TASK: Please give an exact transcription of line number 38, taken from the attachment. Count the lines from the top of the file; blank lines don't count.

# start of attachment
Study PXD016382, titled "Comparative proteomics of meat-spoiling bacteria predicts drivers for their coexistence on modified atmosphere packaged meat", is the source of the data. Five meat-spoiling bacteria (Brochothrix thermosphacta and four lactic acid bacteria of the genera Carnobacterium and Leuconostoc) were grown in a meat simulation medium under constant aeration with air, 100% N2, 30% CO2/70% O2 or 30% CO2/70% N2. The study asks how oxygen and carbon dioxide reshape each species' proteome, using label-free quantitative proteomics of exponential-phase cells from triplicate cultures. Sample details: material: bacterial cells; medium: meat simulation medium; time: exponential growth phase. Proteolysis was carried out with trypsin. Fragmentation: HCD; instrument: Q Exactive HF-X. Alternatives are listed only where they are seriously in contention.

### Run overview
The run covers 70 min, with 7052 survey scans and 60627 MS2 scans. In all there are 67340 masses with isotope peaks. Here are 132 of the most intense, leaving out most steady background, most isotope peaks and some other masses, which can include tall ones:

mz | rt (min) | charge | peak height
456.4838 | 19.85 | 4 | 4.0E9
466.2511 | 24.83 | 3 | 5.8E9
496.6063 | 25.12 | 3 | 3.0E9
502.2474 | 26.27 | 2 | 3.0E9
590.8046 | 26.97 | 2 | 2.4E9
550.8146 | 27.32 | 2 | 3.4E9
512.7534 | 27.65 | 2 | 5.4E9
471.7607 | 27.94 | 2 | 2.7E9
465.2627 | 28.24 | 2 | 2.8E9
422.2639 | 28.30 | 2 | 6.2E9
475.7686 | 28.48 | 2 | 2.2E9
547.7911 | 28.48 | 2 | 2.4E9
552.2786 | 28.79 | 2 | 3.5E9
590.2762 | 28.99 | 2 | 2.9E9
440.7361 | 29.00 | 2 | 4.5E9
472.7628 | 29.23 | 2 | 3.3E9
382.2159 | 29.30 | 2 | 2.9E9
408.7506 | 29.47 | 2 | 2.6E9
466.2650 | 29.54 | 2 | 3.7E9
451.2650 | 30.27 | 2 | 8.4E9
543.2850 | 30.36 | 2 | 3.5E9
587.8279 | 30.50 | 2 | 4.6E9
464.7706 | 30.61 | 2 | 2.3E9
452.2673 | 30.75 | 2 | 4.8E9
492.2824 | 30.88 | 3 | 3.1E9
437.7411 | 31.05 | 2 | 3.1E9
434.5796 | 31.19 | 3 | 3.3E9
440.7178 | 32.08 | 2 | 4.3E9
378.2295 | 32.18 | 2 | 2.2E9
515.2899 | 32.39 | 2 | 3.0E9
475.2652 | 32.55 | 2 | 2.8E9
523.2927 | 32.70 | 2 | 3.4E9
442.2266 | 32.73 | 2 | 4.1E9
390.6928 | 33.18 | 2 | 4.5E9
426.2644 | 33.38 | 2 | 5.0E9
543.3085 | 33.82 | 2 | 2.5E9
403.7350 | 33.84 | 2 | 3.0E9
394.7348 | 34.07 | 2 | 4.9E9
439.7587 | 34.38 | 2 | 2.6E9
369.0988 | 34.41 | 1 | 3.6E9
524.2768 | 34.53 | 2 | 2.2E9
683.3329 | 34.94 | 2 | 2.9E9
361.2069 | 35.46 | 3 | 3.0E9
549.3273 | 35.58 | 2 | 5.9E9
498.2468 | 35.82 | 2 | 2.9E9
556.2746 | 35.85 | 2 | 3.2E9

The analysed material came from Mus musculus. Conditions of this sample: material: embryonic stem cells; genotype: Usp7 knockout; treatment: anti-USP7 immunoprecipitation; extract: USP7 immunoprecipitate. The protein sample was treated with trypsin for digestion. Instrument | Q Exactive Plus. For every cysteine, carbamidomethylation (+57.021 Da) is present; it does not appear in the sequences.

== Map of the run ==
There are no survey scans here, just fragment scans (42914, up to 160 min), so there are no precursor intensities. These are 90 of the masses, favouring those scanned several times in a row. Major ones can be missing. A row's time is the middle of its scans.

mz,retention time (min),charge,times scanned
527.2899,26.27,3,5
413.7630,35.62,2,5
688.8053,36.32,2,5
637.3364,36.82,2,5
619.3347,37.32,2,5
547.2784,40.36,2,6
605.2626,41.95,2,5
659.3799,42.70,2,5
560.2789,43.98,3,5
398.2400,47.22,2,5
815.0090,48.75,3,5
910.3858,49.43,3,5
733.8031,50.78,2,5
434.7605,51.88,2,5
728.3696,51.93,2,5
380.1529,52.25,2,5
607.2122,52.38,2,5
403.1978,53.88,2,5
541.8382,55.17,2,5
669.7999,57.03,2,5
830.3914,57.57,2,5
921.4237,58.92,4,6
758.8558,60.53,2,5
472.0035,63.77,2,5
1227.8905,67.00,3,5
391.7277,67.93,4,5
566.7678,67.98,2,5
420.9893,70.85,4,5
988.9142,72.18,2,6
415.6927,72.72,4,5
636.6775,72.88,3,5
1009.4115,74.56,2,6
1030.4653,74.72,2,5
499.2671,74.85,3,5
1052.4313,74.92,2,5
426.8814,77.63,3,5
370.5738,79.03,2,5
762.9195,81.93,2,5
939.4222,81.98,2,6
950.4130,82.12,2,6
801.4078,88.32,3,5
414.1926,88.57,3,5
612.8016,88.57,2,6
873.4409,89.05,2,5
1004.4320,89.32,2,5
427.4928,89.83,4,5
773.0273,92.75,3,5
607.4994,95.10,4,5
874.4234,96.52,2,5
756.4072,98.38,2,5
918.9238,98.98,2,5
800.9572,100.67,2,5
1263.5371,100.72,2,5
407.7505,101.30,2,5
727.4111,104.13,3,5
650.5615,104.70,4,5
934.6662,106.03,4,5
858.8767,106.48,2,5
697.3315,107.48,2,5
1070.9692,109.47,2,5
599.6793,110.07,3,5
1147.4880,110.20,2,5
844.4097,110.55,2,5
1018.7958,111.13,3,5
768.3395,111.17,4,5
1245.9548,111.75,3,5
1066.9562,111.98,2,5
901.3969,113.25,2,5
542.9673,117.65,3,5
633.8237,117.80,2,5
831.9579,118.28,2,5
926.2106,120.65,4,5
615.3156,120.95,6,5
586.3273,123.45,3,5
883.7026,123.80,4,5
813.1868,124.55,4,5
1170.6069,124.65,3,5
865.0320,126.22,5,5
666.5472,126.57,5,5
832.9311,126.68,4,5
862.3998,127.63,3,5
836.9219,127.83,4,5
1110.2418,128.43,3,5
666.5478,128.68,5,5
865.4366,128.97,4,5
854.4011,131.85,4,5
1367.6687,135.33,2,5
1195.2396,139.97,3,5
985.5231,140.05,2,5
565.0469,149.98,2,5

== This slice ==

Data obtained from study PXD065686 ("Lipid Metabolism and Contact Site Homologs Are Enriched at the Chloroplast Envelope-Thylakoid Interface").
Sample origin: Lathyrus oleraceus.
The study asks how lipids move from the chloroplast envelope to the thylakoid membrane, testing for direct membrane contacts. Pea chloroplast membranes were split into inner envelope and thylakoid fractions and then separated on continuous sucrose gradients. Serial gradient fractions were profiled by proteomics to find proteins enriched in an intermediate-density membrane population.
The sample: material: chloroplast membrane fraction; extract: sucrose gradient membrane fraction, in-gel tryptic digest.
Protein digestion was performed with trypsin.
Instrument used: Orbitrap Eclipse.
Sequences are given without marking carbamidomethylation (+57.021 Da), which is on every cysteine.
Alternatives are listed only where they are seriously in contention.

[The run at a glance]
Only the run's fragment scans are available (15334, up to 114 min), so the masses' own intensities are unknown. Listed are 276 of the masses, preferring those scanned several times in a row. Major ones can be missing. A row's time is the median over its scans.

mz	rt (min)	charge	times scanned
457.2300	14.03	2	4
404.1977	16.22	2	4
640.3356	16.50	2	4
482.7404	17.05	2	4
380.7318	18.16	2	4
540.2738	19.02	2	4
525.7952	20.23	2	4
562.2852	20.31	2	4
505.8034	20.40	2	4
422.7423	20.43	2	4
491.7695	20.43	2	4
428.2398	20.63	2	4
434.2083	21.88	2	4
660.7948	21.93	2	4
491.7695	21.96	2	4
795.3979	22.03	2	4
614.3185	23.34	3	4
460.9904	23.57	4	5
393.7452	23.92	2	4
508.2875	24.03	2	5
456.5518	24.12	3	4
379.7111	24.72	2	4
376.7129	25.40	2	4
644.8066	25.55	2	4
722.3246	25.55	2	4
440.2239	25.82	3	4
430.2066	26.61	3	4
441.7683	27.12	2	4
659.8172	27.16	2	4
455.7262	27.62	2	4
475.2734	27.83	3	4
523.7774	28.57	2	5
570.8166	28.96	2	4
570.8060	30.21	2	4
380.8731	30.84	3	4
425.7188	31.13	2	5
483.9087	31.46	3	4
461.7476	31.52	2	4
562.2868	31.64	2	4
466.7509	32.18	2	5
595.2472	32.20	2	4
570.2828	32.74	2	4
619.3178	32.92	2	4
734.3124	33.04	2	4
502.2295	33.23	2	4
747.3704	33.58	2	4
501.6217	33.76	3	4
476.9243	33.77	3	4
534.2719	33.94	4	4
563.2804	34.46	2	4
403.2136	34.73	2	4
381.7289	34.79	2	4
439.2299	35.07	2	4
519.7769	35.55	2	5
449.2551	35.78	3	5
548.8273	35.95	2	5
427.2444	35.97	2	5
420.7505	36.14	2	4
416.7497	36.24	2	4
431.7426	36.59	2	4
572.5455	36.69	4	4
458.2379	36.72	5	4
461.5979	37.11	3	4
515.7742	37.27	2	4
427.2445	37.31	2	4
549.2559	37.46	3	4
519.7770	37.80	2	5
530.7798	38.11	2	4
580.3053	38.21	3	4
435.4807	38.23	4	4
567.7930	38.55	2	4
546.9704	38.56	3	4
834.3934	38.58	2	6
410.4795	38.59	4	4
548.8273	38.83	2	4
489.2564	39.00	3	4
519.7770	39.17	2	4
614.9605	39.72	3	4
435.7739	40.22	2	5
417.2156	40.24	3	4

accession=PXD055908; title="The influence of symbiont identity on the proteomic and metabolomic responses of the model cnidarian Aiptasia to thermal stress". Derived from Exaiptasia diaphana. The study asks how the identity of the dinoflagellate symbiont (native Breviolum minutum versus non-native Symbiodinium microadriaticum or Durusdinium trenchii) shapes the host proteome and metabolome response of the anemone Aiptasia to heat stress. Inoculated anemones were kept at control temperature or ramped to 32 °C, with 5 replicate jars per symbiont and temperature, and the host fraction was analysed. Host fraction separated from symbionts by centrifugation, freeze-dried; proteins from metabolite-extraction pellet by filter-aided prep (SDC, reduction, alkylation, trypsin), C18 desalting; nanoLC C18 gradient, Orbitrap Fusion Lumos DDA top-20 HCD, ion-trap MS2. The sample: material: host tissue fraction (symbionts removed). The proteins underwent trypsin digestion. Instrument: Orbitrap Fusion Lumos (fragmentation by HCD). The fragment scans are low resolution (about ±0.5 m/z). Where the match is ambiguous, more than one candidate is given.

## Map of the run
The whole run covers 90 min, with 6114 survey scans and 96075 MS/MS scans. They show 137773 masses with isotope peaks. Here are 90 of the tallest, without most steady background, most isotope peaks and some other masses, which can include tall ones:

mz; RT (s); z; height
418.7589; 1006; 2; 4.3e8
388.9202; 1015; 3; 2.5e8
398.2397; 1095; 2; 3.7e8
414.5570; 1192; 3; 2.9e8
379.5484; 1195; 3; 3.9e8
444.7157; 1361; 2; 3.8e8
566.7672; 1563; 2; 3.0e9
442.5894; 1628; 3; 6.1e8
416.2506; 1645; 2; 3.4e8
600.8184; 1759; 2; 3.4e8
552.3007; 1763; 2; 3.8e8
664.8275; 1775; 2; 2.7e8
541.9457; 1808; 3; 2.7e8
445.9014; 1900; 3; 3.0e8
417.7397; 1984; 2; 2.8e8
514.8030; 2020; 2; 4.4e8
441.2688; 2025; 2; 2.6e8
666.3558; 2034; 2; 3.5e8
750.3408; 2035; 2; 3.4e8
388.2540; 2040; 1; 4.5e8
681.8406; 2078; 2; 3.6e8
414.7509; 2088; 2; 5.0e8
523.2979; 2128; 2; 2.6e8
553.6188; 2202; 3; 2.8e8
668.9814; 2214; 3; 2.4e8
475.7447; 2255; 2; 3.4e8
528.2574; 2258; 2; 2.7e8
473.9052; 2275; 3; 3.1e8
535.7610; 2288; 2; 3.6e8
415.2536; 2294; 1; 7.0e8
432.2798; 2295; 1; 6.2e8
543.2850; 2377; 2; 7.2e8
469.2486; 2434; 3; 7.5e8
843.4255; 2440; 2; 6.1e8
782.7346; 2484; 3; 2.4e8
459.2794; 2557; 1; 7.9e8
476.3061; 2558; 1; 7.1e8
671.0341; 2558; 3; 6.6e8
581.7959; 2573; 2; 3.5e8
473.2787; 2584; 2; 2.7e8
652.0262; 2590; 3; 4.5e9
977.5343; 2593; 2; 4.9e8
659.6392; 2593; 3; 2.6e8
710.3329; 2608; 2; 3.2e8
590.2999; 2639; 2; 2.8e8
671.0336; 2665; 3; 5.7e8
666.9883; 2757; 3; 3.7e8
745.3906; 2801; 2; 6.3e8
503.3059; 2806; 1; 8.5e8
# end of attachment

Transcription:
390.6928 | 33.18 | 2 | 4.5E9